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I have a problem dealing with heat transfer which is spherically symmetrical. I was thinking it should be possible to solve this as a 1d problem in spherical coordinates using the radius only.

Normally, the 1d heat equation can be solved as:

$$ u_n^{k+1} = u_n^{k} + \frac{\alpha \Delta t}{\Delta x^2} \left(u_{n+1}^{k} - 2 u_{n}^{k} + u_{n-1}^{k} \right) $$

with forward difference in time and central difference in space, where $u_n^k$ is the value at the n-th grid position at the k-th time step.

Now, in spherical coordinates, the Laplacian is $$ \nabla^2 = \frac{\partial^2}{\partial r^2} + \frac{2}{r} \frac{\partial}{\partial r} + \frac{1}{r^2} \frac{\partial^2}{\partial \theta^2} + \frac{\cos \theta}{r^2 \sin \theta} \frac{\partial}{\partial \theta} + \frac{1}{r^2 \sin^2 \theta} \frac{\partial^2}{\partial \phi^2} $$

The derivatives wrt anything other than r are zero because of symmetry, so only the first two terms are needed. This gives a finite difference scheme along the lines of:

$$ u_n^{k+1} = u_n^{k} + \frac{\alpha \Delta t}{\Delta r^2} \left(u_{n+1}^{k} - 2 u_{n}^{k} + u_{n-1}^{k} \right) + \frac{2}{r} \frac{\alpha \Delta t}{\Delta r} \frac{1}{2} \left(u_{n+1}^{k} - u_{n-1}^{k} \right) $$

(Also maybe the method for calculating the first derivative could be simply a forward difference like $\left( u_{n+1}^{k} - u_{n}^{k} \right)$ instead).

What is the right version of the CFL condition here? Would is be determined by the second derivative term, the first derivative, or (somehow) both at the same time?

Should the grid spacing $\Delta r$ vary with $r$? (perhaps as proportional to r)

Lastly, what is the right way to handle the r=0 boundary?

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  • $\begingroup$ Did you check these answers 1, 2? $\endgroup$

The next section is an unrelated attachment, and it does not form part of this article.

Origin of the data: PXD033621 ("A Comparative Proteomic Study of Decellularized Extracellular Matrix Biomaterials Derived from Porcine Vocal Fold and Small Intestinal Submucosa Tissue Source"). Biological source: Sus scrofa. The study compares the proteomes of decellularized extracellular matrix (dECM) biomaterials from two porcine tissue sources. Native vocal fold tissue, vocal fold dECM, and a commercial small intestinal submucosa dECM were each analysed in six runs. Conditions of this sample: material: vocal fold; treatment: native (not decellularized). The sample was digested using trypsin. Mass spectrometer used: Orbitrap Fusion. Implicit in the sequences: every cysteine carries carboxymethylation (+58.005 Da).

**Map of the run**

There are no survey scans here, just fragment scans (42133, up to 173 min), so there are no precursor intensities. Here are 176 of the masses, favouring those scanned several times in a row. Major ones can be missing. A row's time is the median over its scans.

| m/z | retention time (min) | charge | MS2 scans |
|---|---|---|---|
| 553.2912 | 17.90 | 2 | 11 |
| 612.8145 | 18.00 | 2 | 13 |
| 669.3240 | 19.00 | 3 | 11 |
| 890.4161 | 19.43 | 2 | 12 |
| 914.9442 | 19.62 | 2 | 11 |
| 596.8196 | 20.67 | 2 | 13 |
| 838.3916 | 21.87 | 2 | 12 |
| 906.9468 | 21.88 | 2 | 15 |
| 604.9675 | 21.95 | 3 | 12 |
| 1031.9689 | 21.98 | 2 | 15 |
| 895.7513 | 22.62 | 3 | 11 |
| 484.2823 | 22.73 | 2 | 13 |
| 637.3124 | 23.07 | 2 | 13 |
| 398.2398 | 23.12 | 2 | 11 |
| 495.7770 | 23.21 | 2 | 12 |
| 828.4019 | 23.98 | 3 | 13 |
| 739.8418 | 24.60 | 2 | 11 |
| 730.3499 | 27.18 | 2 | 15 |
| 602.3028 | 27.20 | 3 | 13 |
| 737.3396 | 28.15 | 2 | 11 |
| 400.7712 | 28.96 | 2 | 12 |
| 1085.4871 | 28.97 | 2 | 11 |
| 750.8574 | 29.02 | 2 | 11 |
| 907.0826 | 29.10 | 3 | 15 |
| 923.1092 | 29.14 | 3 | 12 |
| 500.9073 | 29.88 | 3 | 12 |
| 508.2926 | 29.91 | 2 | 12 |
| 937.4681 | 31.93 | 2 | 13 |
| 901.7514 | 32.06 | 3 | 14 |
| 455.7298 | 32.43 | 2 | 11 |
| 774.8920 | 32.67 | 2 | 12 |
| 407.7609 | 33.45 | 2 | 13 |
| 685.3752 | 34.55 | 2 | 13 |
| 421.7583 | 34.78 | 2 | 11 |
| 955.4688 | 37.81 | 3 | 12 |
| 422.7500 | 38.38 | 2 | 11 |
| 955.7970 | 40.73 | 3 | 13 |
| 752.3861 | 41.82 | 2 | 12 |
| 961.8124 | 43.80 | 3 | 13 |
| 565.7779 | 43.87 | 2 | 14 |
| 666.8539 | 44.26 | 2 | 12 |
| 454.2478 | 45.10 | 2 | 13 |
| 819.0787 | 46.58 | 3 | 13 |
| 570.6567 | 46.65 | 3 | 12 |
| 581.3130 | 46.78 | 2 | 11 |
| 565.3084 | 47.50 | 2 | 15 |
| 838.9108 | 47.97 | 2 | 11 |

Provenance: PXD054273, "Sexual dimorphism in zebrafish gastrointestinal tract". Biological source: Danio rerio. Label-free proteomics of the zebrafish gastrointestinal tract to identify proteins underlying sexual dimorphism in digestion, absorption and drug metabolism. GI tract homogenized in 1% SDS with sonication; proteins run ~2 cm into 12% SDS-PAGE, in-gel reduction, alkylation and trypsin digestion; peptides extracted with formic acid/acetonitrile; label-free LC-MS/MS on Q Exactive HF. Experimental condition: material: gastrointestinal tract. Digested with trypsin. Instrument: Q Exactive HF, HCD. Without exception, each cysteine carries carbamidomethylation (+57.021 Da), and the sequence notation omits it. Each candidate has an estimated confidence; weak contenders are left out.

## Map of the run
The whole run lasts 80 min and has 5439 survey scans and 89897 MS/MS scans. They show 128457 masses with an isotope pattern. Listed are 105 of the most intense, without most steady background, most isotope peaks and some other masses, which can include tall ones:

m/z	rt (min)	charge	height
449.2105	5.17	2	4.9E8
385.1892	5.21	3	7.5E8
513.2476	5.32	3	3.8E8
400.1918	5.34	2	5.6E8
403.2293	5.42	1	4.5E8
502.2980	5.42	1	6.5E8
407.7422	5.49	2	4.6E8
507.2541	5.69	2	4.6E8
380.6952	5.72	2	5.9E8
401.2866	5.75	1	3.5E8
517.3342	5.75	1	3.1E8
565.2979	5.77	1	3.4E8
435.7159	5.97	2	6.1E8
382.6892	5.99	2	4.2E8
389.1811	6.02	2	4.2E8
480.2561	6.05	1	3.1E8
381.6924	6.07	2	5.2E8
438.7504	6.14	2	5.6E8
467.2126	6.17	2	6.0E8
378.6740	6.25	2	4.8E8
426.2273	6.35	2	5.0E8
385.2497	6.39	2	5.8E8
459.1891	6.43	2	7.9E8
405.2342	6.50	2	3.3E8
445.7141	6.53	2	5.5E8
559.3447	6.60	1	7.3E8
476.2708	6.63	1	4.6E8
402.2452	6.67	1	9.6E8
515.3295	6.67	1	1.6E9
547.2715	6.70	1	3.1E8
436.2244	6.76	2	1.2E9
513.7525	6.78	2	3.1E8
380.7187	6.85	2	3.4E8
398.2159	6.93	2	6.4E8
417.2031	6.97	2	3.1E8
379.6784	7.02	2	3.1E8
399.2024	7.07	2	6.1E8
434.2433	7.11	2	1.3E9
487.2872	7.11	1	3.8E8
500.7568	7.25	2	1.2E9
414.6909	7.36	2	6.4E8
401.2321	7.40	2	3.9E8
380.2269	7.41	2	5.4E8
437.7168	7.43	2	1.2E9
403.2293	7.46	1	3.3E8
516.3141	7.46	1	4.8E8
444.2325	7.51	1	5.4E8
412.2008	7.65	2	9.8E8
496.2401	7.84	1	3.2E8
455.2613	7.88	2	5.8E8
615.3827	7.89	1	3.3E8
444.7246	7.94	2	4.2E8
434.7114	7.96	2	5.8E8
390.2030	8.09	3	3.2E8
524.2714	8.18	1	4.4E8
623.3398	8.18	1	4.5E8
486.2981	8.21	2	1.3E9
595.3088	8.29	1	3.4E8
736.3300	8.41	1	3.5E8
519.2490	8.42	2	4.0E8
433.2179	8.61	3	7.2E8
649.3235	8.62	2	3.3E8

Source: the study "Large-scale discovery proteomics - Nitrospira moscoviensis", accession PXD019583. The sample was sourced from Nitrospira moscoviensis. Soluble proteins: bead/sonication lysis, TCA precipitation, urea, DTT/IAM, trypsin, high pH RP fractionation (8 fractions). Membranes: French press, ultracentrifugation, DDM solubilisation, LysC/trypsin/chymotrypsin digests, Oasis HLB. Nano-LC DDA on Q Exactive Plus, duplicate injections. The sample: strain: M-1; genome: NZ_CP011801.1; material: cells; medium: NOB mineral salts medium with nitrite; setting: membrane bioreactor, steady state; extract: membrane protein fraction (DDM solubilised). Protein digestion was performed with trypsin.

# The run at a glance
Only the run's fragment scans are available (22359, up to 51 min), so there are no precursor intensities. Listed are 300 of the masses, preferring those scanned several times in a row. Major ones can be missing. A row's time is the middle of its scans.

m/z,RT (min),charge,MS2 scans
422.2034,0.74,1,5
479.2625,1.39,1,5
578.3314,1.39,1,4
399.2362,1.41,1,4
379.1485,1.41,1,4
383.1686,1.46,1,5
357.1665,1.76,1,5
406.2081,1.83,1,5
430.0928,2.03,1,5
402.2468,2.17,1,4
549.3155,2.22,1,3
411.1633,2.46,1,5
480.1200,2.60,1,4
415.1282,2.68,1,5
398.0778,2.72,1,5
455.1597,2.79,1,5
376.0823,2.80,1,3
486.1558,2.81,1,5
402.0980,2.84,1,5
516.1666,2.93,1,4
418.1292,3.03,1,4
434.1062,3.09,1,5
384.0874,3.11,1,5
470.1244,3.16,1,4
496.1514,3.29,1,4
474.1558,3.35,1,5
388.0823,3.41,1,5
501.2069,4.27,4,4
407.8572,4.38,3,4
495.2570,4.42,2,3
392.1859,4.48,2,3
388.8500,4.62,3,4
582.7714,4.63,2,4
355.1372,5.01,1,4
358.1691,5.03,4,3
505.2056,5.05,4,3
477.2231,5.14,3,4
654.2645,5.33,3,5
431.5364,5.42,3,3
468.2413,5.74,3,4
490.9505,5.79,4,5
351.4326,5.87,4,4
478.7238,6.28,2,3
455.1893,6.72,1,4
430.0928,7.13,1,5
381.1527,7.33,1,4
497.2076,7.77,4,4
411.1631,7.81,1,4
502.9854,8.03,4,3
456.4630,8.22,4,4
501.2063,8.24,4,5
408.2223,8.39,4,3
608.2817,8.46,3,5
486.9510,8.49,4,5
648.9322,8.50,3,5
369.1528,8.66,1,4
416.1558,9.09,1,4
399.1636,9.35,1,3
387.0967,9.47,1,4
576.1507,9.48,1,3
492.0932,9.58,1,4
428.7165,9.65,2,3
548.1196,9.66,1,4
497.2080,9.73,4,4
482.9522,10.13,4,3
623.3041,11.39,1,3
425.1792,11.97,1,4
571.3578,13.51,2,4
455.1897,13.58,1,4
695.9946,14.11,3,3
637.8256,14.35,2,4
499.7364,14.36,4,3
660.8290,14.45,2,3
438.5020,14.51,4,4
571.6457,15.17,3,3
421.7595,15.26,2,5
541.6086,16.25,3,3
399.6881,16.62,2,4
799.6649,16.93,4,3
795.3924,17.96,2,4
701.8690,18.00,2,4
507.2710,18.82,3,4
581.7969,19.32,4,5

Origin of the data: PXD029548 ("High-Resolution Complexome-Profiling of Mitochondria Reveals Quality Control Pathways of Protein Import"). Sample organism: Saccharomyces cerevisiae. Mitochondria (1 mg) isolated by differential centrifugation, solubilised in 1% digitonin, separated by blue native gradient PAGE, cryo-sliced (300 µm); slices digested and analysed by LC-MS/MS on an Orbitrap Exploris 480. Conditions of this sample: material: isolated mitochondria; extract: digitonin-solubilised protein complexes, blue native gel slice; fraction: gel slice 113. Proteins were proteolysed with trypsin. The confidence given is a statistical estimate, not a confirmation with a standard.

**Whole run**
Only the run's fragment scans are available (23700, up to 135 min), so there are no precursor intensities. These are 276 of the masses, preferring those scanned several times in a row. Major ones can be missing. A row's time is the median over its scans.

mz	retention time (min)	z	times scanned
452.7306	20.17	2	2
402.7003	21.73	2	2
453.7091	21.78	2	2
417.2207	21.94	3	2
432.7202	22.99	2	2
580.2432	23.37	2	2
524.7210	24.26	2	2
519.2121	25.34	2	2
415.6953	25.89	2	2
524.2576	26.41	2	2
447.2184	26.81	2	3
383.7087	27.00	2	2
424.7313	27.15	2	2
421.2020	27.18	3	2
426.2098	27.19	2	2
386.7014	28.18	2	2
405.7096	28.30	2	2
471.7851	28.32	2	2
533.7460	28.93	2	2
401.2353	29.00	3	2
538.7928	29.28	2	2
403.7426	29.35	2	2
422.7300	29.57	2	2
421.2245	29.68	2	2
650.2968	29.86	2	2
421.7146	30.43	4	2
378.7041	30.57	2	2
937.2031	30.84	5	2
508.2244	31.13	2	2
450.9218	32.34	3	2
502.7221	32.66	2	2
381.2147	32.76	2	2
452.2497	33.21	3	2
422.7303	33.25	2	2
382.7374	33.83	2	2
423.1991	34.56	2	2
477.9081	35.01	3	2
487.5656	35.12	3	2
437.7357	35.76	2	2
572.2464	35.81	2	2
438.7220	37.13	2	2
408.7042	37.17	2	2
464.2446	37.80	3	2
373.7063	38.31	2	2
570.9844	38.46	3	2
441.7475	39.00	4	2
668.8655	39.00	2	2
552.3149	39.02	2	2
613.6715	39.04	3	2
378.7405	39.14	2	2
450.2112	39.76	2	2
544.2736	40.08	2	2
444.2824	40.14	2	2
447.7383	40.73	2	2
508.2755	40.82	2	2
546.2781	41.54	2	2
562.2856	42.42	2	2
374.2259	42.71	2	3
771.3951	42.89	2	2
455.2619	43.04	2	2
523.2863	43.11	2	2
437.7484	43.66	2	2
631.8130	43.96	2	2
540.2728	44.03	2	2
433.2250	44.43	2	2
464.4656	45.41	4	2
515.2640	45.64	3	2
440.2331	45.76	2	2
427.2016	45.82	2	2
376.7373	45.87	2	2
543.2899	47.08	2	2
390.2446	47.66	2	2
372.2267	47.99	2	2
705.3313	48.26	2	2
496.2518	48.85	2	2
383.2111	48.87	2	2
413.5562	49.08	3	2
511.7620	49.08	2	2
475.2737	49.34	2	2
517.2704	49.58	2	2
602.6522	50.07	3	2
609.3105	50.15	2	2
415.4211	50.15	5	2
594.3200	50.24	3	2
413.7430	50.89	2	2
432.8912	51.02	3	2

– nicoguaro
    Nov 8, 2021 at 1:32
  • $\begingroup$ @nicoguaro I hadn't seen those, thanks. I don't get the derivation of CFL for polar coordinates in the second answer, esp because there is both a first and second derivative term wrt r. Same CFL for both? Also, how to handle r=0, and what grid spacing to use? $\endgroup$
    – Alex I
    Nov 8, 2021 at 2:11
  • $\begingroup$ L'Hopital's rule suggests that $ \lim_{r\to 0} \frac{1}{r} \frac{\partial u}{\partial r} = \frac{\partial^2 u}{\partial^2 r}$. Perhaps you can use that on your r=0 boundary $\endgroup$
    – Charlie S
    Nov 9, 2021 at 0:44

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Deriving the CFL condition was handled by @nicoguaro in the comments. The coordinate singularity problem at $r = 0$ was addressed in this paper: "Numerical Treatment of Polar Coordinate Singularities" Mohseni + Colonius JCP (2000) and is available here.

From the introduction:

In the present paper we investigate a method for treating the coordinate singularity whereby singular coordinates are redefined so that data are differentiated smoothly through the pole, and we avoid placing a grid point directly at the pole. This eliminates the need for any pole equation. Despite the simplicity of the present technique, it appears to be an effective and systematic way to treat many scalar and vector equations in cylindrical and spherical coordinates.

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